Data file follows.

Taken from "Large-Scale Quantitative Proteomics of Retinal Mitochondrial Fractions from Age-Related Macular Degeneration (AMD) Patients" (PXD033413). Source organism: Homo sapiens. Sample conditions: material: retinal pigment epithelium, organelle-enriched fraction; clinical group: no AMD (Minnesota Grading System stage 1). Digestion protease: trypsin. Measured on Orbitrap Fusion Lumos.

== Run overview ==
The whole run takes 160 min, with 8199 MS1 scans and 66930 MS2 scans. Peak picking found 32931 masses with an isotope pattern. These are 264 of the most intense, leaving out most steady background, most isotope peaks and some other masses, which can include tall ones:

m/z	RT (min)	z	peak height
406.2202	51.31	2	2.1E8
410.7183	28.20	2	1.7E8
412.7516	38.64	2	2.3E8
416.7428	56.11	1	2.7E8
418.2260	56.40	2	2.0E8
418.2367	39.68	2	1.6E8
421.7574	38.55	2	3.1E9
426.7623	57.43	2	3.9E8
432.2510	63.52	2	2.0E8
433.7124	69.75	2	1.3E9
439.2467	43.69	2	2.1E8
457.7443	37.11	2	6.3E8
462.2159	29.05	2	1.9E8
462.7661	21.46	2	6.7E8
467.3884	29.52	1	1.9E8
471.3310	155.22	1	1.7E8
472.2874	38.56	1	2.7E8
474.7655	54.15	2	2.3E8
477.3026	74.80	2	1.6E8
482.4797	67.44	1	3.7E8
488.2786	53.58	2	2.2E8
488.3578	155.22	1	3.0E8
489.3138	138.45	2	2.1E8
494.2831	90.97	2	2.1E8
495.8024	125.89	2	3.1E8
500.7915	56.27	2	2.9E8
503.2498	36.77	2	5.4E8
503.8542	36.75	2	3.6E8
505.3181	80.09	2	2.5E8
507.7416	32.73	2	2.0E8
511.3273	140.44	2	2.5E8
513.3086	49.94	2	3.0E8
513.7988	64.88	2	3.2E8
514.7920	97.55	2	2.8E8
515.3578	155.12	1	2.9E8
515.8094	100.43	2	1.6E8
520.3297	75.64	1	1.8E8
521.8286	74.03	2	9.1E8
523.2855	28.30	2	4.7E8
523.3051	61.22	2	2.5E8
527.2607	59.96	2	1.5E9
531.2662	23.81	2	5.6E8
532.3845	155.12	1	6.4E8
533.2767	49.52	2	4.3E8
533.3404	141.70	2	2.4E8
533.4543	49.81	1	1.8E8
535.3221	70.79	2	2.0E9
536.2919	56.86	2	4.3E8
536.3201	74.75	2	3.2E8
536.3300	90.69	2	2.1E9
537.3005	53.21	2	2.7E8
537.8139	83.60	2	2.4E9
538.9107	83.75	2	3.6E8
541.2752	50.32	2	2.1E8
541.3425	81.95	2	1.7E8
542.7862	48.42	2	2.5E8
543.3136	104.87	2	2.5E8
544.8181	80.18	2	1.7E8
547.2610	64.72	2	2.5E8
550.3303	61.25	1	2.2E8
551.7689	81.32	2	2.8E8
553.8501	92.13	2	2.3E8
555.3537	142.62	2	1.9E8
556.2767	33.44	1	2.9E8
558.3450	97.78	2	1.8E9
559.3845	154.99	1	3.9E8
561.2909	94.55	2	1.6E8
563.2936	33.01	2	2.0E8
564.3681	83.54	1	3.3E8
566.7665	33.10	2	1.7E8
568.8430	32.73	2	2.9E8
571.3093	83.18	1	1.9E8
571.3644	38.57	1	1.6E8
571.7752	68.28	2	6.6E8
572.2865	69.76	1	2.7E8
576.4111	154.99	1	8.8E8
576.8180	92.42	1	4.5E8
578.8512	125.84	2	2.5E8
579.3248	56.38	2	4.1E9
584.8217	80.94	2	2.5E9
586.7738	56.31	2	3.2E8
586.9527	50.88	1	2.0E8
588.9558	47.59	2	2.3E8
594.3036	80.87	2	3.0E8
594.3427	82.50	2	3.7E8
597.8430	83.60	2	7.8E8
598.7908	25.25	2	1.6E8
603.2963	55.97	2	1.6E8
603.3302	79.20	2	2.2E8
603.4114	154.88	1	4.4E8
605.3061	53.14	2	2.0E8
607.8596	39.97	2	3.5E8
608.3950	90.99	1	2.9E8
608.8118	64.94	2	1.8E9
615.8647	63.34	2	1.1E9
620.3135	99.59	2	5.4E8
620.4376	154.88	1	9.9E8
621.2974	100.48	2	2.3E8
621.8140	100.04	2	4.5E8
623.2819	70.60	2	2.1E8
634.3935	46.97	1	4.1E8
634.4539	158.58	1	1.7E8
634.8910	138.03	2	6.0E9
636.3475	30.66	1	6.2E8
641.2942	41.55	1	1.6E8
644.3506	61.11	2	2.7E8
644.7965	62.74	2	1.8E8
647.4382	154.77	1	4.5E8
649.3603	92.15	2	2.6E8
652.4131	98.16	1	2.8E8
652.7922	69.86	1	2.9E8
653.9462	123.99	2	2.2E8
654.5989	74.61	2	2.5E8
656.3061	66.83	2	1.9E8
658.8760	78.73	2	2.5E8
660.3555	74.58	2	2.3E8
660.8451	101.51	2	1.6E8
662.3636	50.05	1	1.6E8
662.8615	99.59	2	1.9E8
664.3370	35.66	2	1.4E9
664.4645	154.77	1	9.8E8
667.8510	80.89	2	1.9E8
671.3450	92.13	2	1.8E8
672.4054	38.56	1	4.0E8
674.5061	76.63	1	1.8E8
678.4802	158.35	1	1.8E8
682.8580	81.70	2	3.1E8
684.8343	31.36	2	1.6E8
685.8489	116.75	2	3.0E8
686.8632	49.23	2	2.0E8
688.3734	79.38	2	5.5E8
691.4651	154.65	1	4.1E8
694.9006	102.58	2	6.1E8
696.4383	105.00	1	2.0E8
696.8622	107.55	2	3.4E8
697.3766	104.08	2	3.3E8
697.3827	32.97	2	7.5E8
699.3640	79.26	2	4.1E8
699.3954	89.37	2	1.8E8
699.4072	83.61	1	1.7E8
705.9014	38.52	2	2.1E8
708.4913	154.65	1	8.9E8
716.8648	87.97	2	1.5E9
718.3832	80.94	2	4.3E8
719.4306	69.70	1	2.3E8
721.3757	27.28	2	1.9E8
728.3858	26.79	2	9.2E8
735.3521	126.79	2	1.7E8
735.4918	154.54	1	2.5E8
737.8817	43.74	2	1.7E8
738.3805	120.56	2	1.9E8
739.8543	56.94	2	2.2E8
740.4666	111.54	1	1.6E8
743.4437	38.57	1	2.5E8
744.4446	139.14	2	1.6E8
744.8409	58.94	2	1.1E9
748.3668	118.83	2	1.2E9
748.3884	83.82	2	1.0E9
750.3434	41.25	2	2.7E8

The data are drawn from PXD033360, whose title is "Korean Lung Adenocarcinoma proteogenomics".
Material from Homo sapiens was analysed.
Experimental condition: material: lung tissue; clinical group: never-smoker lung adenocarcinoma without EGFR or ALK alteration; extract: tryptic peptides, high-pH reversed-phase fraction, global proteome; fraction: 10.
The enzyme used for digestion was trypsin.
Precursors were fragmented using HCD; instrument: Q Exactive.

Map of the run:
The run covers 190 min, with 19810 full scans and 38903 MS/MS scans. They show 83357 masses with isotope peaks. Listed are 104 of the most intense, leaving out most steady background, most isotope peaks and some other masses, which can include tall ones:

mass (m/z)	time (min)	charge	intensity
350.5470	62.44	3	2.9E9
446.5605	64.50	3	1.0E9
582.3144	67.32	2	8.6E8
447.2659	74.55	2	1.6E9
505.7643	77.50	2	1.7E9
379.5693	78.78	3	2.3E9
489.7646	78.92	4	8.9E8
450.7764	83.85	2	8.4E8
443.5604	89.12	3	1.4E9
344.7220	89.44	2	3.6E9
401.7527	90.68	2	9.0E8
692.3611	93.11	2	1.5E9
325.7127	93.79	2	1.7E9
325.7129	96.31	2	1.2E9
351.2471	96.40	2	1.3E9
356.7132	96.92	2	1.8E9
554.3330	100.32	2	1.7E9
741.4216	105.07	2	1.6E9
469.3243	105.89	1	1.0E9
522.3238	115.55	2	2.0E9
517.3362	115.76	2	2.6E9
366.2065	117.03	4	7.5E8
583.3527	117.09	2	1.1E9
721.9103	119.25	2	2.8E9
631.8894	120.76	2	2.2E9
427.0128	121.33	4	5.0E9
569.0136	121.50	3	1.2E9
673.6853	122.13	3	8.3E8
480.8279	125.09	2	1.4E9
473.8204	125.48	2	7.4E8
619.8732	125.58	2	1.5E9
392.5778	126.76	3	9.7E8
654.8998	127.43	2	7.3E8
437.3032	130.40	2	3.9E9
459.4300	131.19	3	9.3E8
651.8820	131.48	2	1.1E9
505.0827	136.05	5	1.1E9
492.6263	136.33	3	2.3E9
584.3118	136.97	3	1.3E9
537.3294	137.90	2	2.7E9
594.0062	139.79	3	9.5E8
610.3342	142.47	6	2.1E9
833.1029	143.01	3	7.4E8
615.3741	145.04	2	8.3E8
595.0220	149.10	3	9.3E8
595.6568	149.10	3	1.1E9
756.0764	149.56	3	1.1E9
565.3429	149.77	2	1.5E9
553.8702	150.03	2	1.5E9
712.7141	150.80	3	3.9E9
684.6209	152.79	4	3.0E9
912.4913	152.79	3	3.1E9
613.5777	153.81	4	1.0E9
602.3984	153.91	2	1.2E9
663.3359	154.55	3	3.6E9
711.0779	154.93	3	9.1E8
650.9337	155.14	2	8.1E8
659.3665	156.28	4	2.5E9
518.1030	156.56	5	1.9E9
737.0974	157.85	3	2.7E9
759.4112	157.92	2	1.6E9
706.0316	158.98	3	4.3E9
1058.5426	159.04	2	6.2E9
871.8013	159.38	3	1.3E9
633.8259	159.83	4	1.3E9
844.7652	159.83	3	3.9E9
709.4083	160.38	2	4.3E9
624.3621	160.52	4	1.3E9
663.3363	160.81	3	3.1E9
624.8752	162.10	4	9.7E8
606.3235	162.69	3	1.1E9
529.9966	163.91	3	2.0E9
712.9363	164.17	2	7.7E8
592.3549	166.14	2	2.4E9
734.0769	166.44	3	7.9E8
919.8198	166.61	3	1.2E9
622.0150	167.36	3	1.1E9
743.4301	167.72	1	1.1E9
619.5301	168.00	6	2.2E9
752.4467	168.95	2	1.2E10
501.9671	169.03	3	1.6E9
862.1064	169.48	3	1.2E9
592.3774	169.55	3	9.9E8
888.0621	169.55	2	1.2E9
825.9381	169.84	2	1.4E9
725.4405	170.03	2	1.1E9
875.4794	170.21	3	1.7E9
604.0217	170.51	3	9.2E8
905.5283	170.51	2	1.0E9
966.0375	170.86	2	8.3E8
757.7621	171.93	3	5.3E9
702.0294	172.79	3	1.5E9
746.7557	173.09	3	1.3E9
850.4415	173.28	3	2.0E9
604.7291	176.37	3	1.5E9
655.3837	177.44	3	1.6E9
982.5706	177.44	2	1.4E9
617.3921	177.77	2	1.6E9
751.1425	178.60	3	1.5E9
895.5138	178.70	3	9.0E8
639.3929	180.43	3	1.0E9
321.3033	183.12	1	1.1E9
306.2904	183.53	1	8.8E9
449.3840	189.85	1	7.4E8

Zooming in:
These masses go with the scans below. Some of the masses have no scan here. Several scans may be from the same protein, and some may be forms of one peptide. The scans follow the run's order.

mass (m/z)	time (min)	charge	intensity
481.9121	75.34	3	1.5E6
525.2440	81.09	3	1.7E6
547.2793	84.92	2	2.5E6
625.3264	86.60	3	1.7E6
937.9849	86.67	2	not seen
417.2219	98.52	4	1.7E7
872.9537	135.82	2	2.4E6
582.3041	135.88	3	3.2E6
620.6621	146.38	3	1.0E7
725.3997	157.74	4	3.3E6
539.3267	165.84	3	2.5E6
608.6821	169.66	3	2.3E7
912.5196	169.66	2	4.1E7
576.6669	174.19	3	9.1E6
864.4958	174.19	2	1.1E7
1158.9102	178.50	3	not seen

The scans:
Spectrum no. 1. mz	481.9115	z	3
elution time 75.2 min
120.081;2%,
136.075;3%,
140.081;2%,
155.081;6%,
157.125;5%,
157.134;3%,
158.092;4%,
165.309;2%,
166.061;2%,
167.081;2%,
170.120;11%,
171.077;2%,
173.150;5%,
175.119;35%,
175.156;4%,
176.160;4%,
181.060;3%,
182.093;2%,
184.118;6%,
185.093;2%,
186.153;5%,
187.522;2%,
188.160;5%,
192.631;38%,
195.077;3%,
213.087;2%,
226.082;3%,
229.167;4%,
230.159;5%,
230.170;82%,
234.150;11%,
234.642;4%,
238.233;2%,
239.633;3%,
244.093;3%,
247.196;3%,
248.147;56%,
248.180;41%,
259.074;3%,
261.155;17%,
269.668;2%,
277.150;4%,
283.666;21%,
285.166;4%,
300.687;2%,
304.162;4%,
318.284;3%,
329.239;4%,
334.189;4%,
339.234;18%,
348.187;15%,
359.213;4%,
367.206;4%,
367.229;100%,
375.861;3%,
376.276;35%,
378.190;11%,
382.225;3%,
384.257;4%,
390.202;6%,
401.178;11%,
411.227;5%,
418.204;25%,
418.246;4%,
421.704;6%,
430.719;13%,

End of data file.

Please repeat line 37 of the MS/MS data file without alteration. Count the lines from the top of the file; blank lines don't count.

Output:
513.7988	64.88	2	3.2E8